In fighting the fire at Locust Inn, three volunteer firefighters were injured, putting deadly concerns into play in the arson of the structure. THE CHESAPEAKE TODAY has asked Maryland Deputy Fire Marshal John Nelson for an update on the investigation and as of press time he has not responded. The Alcohol, Tax, and Firearms are investigating the fire. Sources report that the Fire Marshal’s Office failed to act quickly in obtaining search warrants for phones of suspects and therefore has hampered the progress of the investigation. Some elements of the probe were successful in identifying persons of interest.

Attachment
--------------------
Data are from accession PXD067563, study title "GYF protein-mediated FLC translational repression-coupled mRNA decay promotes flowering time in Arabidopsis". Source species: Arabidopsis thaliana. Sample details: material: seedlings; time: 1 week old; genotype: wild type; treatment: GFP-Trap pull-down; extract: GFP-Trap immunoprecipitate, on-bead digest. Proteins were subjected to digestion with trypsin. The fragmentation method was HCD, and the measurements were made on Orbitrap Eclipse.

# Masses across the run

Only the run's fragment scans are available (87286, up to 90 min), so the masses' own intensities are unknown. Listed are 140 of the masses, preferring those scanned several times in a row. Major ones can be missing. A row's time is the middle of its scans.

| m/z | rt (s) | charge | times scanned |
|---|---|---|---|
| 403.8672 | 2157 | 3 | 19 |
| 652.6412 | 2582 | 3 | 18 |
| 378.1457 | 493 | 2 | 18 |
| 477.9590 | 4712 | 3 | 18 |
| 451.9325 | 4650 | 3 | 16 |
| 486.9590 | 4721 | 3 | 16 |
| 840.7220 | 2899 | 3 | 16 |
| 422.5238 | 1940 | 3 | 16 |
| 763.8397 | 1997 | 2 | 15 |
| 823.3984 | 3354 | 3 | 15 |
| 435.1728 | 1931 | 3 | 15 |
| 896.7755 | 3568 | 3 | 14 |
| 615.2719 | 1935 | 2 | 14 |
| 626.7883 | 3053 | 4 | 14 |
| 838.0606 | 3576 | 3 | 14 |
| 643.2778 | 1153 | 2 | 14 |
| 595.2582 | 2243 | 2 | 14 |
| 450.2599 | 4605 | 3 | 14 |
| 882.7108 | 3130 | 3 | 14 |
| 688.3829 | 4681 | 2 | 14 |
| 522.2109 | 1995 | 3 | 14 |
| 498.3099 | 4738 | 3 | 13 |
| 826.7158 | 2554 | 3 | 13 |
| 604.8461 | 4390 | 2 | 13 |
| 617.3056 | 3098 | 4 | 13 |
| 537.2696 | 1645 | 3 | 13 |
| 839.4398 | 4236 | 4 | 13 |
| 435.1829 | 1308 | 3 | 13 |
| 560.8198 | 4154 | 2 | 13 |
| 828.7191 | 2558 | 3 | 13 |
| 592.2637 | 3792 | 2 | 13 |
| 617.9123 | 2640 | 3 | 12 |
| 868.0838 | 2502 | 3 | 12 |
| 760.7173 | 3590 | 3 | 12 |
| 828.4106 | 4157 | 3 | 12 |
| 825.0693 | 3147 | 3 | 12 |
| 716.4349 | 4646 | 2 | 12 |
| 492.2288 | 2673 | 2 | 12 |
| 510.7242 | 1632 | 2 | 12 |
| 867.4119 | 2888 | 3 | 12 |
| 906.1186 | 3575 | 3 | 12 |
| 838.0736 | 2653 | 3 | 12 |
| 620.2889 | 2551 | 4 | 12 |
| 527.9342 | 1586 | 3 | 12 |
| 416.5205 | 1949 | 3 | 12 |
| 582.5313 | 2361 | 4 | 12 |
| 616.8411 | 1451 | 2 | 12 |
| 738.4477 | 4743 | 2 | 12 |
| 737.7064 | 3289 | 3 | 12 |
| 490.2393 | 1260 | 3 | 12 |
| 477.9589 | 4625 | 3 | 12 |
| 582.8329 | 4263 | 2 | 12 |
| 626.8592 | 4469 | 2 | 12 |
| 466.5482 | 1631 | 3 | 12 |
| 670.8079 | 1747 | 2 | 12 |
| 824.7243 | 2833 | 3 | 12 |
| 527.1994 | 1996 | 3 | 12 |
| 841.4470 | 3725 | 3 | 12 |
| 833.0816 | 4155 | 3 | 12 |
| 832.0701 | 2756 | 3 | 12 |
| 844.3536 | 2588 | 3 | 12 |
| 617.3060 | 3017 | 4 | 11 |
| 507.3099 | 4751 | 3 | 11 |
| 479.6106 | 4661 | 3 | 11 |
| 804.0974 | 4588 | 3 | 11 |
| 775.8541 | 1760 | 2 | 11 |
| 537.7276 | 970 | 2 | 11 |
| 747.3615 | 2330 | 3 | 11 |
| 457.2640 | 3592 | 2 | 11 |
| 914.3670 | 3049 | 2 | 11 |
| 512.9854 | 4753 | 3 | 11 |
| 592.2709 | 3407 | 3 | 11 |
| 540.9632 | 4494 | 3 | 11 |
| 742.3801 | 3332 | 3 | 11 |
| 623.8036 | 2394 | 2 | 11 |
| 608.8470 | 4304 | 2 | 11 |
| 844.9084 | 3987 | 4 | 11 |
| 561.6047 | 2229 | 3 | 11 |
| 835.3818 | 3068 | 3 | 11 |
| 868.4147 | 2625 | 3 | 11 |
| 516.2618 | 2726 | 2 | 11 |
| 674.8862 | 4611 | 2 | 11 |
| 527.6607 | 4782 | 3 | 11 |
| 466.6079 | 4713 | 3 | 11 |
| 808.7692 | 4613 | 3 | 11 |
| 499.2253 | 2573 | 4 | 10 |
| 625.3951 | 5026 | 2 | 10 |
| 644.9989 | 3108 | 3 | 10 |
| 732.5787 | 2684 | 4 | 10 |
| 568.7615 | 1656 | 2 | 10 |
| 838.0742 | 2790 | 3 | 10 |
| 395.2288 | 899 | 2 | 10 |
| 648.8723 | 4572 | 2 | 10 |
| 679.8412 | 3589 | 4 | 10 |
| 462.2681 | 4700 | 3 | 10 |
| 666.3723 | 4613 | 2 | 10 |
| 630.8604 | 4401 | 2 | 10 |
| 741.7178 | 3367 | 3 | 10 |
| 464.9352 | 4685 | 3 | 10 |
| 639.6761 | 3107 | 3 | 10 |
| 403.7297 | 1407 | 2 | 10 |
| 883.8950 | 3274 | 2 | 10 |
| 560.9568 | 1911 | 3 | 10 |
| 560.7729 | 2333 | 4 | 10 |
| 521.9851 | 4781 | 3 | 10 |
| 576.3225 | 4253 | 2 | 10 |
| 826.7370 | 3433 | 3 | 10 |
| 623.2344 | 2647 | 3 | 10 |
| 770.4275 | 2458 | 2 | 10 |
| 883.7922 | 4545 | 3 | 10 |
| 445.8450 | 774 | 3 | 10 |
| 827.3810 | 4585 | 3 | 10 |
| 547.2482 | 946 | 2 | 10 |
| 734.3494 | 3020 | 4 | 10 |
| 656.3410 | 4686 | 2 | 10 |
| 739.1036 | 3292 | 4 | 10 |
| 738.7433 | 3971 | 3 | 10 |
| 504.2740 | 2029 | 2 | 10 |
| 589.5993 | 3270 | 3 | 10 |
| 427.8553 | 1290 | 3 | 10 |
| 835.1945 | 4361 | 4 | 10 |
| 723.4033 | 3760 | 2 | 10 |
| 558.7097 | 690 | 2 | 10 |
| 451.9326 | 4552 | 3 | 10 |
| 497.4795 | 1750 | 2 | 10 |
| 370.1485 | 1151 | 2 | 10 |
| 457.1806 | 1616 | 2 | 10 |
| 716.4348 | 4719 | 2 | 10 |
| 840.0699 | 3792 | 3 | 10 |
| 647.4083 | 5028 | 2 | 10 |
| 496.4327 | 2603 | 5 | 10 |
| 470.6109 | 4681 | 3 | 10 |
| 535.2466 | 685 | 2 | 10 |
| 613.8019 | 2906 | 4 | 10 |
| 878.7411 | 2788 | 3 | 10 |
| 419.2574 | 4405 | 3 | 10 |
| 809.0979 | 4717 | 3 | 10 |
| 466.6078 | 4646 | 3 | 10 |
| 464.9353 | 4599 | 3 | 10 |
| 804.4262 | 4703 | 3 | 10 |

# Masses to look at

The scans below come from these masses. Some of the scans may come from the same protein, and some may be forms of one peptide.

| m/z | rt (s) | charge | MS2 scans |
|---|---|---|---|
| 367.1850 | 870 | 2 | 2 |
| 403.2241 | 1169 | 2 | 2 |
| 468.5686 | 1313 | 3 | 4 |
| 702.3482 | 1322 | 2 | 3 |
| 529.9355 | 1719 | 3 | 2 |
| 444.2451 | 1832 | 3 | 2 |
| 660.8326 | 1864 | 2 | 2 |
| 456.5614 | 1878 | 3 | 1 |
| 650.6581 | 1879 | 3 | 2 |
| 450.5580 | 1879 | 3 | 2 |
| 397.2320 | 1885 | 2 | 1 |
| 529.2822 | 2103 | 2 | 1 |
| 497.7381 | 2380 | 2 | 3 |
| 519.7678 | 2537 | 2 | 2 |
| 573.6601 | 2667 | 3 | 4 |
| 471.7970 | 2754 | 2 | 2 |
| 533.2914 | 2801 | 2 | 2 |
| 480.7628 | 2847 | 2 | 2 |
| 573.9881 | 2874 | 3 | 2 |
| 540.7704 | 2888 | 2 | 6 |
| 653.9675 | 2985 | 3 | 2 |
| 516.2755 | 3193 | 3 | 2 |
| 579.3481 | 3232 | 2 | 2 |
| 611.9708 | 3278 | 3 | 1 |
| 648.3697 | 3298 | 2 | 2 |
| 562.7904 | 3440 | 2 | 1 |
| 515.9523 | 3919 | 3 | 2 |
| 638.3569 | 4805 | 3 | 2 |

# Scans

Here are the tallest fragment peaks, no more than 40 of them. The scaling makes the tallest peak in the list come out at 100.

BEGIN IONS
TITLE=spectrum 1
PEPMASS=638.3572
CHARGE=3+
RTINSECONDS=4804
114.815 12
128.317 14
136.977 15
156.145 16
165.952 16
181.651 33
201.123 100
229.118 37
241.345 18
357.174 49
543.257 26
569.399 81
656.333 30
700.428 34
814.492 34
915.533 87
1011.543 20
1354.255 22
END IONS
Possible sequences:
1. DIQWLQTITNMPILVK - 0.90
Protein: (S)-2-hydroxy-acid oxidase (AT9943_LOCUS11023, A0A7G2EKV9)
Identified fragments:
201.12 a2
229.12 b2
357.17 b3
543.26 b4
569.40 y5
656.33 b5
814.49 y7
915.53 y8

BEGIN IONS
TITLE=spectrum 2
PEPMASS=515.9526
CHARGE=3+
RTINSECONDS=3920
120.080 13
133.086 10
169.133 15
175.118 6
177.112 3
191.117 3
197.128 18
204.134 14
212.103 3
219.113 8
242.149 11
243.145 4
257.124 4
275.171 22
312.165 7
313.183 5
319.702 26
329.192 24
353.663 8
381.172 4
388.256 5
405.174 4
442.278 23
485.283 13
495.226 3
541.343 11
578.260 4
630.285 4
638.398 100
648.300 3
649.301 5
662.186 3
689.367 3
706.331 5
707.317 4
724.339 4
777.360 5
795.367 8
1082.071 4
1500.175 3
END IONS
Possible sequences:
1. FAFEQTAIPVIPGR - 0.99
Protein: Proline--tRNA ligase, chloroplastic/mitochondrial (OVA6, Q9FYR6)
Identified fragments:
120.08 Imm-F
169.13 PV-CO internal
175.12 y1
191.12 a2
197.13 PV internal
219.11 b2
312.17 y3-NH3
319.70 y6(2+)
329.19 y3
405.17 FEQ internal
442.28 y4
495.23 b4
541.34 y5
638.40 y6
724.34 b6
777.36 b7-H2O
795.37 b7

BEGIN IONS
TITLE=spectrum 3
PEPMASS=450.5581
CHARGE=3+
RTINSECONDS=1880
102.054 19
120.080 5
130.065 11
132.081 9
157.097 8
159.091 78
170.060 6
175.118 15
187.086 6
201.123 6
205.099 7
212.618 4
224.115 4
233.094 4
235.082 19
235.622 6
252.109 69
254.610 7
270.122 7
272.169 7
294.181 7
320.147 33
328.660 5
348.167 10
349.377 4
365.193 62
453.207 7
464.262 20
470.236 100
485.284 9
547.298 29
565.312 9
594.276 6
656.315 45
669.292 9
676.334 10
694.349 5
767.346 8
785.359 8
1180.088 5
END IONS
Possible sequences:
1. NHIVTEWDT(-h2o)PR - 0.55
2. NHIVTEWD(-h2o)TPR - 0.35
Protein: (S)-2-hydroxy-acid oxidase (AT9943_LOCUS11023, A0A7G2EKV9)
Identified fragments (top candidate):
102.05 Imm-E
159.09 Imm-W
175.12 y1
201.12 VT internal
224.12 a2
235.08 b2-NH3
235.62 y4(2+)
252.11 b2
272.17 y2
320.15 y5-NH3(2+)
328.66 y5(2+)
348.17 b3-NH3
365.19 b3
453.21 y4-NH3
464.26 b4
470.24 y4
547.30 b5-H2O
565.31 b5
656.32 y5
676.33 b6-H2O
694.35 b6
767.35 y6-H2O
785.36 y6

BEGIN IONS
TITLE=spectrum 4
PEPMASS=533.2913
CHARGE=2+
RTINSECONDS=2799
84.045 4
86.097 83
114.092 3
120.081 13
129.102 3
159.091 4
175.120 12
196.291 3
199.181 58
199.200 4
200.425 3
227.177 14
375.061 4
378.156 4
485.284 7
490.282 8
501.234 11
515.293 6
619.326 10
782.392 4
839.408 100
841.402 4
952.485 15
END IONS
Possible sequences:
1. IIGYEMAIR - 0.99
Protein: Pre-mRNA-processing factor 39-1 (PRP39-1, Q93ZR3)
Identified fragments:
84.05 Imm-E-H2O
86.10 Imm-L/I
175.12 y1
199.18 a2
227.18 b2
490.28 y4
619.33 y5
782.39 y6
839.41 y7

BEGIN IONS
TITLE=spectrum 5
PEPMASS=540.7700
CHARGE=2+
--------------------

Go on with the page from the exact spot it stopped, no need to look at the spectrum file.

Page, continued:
National Drug Take-Back Day is an intense effort by police agencies across America to encourage citizens to take unwanted, expired and unneeded prescription drugs to police departments which place old mailboxes on their front steps and deposit the drugs inside.

The mailboxes are not secure, and drugs can be fished out with a coat hanger, according to one law enforcement official.

A request to Calvert Sheriff’s Captain David Payne to describe what the policy of the Calvert Sheriff’s Department is concerning documentation and handling of prescription drugs resulted in this answer: